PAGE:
When Reuben Shipway gently drew the thin, slimy creature from its burrow in a piece of driftwood, he knew right away that he had found something special.
Shipway, a postdoctoral researcher at Northeastern’s Ocean Genome Legacy Center, was in the Philippines hunting for shipworms, a type of wood-boring clam that looks more like a worm wearing two shells as a hat than any typical bivalve.
This particular individual, found along with eight others burrowing in the same piece of wood, had uniquely-shaped pallets (small, hard structures used to plug the end of its burrow) and odd pink pinstripes on its siphons (tubes used to bring water to the gills and expel waste).
“No other species has pinstriped siphons,” Shipway says. “We knew we had something that was quite different.”
In a recent paper, the researchers announced that these shipworms, which they named Tamilokus mabinia, are not only a new species, but they are distinct enough from other shipworms to be designated an entirely new genus.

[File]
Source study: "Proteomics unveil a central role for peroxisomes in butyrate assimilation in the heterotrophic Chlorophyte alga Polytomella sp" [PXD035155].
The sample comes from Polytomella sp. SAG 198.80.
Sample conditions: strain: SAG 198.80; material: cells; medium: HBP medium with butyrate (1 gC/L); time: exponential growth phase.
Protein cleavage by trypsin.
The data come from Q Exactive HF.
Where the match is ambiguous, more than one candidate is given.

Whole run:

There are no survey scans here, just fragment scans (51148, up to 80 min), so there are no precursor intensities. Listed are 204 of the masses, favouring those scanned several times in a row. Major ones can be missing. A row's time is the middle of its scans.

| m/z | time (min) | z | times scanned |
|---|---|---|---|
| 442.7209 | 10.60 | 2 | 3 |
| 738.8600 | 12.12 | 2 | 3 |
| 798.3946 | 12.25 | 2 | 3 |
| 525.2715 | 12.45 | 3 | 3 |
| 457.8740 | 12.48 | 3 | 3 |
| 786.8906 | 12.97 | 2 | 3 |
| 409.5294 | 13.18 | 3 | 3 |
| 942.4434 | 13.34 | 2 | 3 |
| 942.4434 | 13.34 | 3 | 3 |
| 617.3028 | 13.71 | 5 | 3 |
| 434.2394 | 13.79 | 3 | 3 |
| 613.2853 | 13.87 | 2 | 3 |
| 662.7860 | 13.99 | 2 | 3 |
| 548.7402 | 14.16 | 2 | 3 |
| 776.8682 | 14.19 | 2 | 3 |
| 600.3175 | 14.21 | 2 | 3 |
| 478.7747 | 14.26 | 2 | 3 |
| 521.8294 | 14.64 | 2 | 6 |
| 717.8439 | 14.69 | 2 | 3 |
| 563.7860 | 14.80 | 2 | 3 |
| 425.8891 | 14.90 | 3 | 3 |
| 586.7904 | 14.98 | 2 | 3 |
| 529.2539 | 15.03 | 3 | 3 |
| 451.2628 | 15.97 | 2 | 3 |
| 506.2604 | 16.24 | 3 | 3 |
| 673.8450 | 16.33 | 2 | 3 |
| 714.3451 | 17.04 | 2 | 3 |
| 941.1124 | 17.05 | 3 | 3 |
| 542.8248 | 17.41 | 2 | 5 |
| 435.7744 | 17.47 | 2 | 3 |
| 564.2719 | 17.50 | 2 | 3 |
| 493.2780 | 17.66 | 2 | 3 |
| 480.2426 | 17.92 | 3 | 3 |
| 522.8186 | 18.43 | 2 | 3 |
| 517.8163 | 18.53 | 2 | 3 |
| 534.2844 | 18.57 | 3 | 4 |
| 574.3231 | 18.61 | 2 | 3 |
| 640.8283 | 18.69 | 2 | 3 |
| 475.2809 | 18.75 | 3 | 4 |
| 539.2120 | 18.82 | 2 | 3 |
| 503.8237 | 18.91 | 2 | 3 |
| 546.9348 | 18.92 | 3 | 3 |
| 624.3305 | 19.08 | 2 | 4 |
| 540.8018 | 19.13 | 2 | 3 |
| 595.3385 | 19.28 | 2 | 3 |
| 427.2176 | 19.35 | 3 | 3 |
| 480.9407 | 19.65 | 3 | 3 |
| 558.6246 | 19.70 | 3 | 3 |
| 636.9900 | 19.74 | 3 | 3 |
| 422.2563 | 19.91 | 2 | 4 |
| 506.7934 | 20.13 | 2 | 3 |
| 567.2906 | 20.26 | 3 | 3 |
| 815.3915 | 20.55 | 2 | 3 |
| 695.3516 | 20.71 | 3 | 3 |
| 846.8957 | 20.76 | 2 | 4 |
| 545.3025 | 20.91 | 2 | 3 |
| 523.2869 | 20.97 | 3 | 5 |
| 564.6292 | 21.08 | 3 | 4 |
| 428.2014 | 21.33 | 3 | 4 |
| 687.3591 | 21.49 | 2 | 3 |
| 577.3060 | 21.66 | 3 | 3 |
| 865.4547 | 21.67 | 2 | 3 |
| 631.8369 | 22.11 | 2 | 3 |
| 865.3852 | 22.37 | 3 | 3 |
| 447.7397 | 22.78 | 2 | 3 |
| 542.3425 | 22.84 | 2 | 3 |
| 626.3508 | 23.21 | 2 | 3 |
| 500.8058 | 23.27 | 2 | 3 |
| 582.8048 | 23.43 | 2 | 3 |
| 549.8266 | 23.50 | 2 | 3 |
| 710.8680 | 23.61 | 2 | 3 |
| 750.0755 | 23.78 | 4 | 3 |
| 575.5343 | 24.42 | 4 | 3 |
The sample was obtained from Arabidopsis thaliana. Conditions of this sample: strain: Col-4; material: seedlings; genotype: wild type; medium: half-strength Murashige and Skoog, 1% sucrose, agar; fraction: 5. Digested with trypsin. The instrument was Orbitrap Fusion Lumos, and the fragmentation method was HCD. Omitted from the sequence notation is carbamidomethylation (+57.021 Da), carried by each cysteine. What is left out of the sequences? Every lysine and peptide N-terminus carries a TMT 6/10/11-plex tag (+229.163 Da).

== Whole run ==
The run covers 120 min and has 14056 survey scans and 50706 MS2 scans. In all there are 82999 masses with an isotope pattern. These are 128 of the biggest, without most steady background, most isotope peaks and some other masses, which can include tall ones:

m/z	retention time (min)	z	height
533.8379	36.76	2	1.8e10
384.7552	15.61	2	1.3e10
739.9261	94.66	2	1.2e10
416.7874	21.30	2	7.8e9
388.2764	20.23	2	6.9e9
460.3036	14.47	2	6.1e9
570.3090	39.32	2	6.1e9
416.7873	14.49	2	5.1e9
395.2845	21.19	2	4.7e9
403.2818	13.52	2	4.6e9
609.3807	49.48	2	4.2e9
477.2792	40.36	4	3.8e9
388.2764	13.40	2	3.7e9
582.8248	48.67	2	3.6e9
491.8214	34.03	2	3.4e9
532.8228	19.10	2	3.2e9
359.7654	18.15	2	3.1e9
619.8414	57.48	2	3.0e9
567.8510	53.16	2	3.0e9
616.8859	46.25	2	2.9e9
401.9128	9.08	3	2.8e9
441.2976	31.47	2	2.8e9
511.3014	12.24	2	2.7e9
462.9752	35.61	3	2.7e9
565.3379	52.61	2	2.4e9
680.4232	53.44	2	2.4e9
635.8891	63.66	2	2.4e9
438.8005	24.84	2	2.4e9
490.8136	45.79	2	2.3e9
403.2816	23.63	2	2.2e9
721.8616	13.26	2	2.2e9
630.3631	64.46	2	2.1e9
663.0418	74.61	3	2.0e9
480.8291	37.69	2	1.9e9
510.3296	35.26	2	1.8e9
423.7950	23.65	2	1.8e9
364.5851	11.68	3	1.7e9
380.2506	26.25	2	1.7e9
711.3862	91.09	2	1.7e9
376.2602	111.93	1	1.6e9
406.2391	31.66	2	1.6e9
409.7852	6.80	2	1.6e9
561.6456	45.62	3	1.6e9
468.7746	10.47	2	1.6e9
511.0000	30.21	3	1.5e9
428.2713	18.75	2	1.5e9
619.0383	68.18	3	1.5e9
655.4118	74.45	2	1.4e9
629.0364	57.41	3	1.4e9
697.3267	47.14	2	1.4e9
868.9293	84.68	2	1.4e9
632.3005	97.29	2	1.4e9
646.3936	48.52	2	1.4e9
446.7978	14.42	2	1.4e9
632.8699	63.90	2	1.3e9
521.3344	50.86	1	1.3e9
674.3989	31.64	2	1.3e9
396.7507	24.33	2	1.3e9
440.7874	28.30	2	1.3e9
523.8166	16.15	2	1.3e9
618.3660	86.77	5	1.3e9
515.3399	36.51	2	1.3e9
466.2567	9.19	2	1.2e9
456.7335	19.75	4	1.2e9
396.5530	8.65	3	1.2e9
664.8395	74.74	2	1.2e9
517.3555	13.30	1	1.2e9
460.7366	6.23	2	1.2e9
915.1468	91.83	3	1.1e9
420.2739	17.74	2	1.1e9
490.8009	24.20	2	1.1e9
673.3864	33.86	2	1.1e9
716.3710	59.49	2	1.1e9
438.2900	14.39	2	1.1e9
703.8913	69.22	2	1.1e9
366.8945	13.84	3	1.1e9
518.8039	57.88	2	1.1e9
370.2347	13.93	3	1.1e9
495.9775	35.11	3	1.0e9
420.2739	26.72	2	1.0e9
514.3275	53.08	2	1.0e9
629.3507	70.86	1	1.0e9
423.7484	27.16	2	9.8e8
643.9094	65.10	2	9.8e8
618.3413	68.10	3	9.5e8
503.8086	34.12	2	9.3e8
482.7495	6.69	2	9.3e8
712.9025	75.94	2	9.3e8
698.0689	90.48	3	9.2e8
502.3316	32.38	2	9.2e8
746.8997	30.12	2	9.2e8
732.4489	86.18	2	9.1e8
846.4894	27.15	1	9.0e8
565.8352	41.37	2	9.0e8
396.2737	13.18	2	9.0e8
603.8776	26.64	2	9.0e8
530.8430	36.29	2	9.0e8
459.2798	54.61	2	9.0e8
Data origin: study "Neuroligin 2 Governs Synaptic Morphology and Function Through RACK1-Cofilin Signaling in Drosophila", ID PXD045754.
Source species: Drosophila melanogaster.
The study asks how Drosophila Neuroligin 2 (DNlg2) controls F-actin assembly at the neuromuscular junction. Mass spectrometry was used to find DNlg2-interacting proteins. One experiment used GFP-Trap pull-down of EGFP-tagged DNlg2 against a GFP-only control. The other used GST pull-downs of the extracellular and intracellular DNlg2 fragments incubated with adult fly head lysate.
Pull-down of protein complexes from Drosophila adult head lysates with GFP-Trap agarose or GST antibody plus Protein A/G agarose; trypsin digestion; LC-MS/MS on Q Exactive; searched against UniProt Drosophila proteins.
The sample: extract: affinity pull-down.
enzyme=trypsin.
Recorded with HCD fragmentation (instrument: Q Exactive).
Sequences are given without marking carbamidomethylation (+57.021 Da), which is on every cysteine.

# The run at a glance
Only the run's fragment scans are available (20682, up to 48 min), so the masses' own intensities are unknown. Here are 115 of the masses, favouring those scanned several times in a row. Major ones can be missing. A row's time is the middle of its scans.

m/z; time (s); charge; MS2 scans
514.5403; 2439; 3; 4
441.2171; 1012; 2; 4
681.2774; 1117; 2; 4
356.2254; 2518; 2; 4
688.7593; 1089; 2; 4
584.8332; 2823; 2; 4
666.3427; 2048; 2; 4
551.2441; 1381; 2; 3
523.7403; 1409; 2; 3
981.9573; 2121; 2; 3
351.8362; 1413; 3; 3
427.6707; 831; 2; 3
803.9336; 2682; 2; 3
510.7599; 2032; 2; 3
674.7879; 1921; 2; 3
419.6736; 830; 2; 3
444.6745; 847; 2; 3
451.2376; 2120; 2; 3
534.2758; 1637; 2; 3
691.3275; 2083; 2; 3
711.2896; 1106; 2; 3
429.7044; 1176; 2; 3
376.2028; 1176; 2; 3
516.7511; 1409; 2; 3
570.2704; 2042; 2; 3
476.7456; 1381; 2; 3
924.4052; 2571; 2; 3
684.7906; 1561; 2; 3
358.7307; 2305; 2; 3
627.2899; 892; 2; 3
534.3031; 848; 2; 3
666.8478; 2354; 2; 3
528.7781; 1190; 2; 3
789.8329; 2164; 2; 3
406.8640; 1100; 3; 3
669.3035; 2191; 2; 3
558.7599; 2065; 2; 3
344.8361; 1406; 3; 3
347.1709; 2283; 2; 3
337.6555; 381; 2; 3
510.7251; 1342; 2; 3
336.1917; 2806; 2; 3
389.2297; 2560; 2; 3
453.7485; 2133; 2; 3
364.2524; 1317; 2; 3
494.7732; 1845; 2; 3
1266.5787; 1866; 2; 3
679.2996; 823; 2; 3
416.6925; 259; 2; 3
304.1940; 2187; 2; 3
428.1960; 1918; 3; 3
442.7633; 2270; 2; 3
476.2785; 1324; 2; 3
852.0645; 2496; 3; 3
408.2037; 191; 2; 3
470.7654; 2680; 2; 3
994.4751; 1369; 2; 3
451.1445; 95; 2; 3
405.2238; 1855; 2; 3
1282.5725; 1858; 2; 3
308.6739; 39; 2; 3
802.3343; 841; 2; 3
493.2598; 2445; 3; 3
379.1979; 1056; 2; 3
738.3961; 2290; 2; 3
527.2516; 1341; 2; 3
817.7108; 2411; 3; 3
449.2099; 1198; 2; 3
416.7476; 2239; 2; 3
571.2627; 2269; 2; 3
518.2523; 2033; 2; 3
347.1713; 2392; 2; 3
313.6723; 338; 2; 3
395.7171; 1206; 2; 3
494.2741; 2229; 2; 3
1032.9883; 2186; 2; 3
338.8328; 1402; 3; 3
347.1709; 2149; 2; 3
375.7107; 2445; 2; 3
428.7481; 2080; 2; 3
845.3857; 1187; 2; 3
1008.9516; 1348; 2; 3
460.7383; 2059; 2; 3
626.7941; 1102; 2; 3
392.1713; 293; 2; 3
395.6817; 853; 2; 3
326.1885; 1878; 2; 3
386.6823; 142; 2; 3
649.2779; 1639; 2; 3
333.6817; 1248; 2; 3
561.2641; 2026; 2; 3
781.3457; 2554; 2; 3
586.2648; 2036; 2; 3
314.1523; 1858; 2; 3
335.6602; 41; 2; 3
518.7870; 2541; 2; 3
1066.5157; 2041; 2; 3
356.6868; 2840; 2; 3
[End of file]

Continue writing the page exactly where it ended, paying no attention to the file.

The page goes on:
Shipway helped to discover another new genus of shipworm, announced in November of 2018, which marked the first time a new genus had been described since 1933. He is currently working with a group of researchers to describe a third.
“Reuben is the shipworm whisperer,” laughs Dan Distel, who leads the research team and directs the Ocean Genome Legacy Center.
Currently there are 70 recognized species of shipworms, broken into 17 genera (including Tamilokus). They can be found in every ocean in the world, living in driftwood, mangroves, seagrass roots, and mud. Some species are smaller than your pinky, while the largest is more than 5 feet long.